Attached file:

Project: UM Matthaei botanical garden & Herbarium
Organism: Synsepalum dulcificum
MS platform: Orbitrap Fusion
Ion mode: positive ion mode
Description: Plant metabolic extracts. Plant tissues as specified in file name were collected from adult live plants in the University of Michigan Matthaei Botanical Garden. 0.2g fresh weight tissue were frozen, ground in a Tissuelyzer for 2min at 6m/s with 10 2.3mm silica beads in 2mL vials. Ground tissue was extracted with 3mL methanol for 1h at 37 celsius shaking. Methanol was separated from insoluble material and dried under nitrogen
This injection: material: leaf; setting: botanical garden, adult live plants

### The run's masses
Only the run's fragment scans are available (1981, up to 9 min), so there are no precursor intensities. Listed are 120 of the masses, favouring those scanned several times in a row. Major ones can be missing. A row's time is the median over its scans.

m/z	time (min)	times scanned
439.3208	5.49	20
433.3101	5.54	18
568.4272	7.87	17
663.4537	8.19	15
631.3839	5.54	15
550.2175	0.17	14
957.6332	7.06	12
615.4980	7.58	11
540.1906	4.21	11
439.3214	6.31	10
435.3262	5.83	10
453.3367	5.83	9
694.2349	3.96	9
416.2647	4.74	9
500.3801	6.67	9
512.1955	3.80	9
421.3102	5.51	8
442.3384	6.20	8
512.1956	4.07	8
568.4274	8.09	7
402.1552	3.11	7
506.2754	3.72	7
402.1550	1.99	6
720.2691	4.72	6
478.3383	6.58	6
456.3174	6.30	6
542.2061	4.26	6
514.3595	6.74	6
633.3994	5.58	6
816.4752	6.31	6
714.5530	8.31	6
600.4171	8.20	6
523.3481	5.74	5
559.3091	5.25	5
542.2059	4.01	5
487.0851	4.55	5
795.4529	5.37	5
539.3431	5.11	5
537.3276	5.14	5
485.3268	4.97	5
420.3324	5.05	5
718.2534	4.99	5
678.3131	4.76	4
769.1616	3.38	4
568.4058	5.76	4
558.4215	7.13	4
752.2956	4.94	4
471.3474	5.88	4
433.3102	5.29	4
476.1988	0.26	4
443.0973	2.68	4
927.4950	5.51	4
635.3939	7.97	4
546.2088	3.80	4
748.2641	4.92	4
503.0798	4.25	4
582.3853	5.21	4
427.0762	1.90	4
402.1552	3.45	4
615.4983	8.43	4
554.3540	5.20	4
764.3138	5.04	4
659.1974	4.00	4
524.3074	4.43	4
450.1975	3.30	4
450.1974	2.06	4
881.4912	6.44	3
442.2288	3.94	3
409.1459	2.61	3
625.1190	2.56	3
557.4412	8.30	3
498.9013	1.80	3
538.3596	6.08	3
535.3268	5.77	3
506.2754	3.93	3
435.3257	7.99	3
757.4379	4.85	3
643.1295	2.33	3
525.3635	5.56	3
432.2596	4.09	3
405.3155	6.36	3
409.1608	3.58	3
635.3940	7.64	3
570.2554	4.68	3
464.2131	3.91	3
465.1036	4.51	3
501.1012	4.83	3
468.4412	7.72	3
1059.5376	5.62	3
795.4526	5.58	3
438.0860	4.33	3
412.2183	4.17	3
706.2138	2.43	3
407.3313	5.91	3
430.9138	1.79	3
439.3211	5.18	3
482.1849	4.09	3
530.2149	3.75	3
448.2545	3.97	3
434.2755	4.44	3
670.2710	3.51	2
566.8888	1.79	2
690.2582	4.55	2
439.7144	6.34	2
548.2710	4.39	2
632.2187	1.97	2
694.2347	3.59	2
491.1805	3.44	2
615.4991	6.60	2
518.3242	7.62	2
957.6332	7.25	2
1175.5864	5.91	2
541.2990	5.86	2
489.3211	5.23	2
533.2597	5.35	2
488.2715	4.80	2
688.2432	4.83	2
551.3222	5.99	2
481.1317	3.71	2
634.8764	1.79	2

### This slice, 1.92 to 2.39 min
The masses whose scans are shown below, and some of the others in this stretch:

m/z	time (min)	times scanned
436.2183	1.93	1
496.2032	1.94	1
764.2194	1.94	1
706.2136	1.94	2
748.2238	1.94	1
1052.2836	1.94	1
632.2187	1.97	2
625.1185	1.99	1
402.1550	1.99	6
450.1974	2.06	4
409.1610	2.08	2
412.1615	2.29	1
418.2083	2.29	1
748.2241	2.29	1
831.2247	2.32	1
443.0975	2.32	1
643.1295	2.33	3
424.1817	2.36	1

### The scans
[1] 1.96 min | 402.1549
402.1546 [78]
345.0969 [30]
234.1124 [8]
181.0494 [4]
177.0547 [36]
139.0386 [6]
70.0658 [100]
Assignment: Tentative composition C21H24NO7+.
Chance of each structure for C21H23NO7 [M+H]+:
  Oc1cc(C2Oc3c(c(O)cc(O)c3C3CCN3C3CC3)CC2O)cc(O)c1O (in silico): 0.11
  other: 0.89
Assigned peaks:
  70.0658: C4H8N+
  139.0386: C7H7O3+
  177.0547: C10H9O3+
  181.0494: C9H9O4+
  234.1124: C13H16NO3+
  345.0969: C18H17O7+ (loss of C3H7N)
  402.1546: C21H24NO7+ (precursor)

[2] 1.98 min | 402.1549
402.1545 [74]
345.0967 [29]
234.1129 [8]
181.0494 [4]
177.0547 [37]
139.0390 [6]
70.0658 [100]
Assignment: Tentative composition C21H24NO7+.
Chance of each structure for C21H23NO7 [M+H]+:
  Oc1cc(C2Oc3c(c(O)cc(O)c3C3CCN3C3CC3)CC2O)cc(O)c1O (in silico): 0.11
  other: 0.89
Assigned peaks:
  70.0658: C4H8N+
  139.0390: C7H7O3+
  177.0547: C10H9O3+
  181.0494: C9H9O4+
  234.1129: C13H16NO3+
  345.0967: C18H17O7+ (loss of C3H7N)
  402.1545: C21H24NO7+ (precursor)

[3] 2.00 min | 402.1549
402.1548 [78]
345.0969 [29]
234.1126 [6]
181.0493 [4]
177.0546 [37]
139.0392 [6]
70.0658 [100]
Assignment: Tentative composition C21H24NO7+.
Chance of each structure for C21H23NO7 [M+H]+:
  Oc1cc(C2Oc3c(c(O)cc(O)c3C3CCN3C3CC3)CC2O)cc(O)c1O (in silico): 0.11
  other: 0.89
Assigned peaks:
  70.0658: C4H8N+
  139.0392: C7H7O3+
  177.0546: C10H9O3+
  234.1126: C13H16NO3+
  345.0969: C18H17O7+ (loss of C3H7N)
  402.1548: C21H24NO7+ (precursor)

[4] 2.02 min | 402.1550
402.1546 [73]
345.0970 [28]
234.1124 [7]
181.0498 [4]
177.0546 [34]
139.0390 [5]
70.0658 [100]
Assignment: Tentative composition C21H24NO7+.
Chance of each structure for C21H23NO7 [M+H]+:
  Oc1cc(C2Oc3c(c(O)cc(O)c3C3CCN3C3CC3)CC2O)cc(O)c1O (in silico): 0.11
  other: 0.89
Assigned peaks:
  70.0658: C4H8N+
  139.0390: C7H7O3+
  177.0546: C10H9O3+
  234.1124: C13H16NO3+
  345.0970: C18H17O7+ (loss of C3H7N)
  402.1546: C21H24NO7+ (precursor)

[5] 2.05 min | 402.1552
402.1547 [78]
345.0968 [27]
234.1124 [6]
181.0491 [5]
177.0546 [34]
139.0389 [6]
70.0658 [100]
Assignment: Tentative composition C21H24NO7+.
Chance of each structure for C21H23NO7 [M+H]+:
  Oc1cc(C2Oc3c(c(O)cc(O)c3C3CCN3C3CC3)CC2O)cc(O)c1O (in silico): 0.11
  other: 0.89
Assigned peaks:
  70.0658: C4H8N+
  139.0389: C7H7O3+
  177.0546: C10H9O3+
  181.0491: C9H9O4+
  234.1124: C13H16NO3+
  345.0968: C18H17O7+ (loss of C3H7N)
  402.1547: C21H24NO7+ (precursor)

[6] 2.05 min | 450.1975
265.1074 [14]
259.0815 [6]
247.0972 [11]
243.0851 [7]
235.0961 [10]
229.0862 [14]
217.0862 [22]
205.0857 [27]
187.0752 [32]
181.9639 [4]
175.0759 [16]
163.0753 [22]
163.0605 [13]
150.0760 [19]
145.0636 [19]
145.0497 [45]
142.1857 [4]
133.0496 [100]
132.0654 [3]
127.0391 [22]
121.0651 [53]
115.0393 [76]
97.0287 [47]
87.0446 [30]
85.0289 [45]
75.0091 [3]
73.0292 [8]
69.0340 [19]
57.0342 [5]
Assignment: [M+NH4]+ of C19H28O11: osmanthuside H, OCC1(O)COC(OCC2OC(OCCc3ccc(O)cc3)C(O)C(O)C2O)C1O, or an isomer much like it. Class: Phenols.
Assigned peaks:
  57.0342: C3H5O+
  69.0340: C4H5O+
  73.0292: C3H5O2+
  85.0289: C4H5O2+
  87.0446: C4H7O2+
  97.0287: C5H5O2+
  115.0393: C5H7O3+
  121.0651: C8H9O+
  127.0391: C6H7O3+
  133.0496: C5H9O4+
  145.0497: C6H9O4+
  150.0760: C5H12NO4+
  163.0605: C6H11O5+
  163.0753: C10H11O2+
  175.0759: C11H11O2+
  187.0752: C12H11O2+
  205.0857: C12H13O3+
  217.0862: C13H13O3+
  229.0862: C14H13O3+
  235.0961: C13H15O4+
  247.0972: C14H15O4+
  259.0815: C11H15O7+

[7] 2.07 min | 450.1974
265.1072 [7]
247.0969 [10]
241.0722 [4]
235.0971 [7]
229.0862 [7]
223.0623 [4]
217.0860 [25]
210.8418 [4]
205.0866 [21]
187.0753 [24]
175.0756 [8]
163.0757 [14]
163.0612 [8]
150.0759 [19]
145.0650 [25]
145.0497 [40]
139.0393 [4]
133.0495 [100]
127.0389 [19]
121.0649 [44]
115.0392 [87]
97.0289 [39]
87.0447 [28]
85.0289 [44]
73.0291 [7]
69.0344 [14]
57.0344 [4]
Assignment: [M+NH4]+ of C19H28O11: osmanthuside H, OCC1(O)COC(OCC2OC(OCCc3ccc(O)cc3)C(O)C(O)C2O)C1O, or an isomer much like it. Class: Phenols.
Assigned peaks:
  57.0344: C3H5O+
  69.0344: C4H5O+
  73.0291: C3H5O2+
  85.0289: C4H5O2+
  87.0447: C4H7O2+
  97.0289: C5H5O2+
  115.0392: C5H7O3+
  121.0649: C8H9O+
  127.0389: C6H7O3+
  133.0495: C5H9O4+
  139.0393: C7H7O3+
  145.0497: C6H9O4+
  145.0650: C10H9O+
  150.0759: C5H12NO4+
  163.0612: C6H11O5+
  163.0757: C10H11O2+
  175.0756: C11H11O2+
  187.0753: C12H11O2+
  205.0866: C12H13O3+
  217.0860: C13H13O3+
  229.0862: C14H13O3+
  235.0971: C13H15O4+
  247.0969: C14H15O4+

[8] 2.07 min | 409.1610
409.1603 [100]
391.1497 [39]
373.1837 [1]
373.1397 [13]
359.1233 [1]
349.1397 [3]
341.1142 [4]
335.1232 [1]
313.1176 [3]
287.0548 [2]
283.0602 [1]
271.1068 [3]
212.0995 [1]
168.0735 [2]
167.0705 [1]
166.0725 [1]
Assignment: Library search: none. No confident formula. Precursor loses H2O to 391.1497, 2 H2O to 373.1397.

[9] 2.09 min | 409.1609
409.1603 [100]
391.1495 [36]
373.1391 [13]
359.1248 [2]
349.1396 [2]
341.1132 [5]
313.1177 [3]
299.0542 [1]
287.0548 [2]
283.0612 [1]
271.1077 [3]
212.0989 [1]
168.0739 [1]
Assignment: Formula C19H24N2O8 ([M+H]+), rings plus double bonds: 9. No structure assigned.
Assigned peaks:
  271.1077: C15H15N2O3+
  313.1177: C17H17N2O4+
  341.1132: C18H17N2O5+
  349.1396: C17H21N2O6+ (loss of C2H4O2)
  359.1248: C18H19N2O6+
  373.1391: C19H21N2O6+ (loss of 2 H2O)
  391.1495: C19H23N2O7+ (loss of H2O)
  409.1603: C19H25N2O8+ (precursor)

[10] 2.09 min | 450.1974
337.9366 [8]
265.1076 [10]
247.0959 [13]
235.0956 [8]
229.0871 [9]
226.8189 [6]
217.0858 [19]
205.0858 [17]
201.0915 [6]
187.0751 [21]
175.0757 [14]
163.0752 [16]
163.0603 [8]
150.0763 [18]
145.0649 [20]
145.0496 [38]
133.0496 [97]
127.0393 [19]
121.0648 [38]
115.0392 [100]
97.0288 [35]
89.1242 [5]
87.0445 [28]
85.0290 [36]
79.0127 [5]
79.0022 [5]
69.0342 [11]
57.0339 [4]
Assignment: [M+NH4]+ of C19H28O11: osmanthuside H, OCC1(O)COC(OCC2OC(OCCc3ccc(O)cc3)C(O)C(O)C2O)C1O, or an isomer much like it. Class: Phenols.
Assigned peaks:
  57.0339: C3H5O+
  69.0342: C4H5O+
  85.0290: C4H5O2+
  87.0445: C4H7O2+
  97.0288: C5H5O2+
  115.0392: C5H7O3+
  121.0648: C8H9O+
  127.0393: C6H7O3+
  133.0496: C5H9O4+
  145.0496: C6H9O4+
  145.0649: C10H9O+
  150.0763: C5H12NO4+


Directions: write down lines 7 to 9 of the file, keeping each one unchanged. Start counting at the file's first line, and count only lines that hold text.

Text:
### The run's masses
Only the run's fragment scans are available (1981, up to 9 min), so there are no precursor intensities. Listed are 120 of the masses, favouring those scanned several times in a row. Major ones can be missing. A row's time is the median over its scans.

m/z	time (min)	times scanned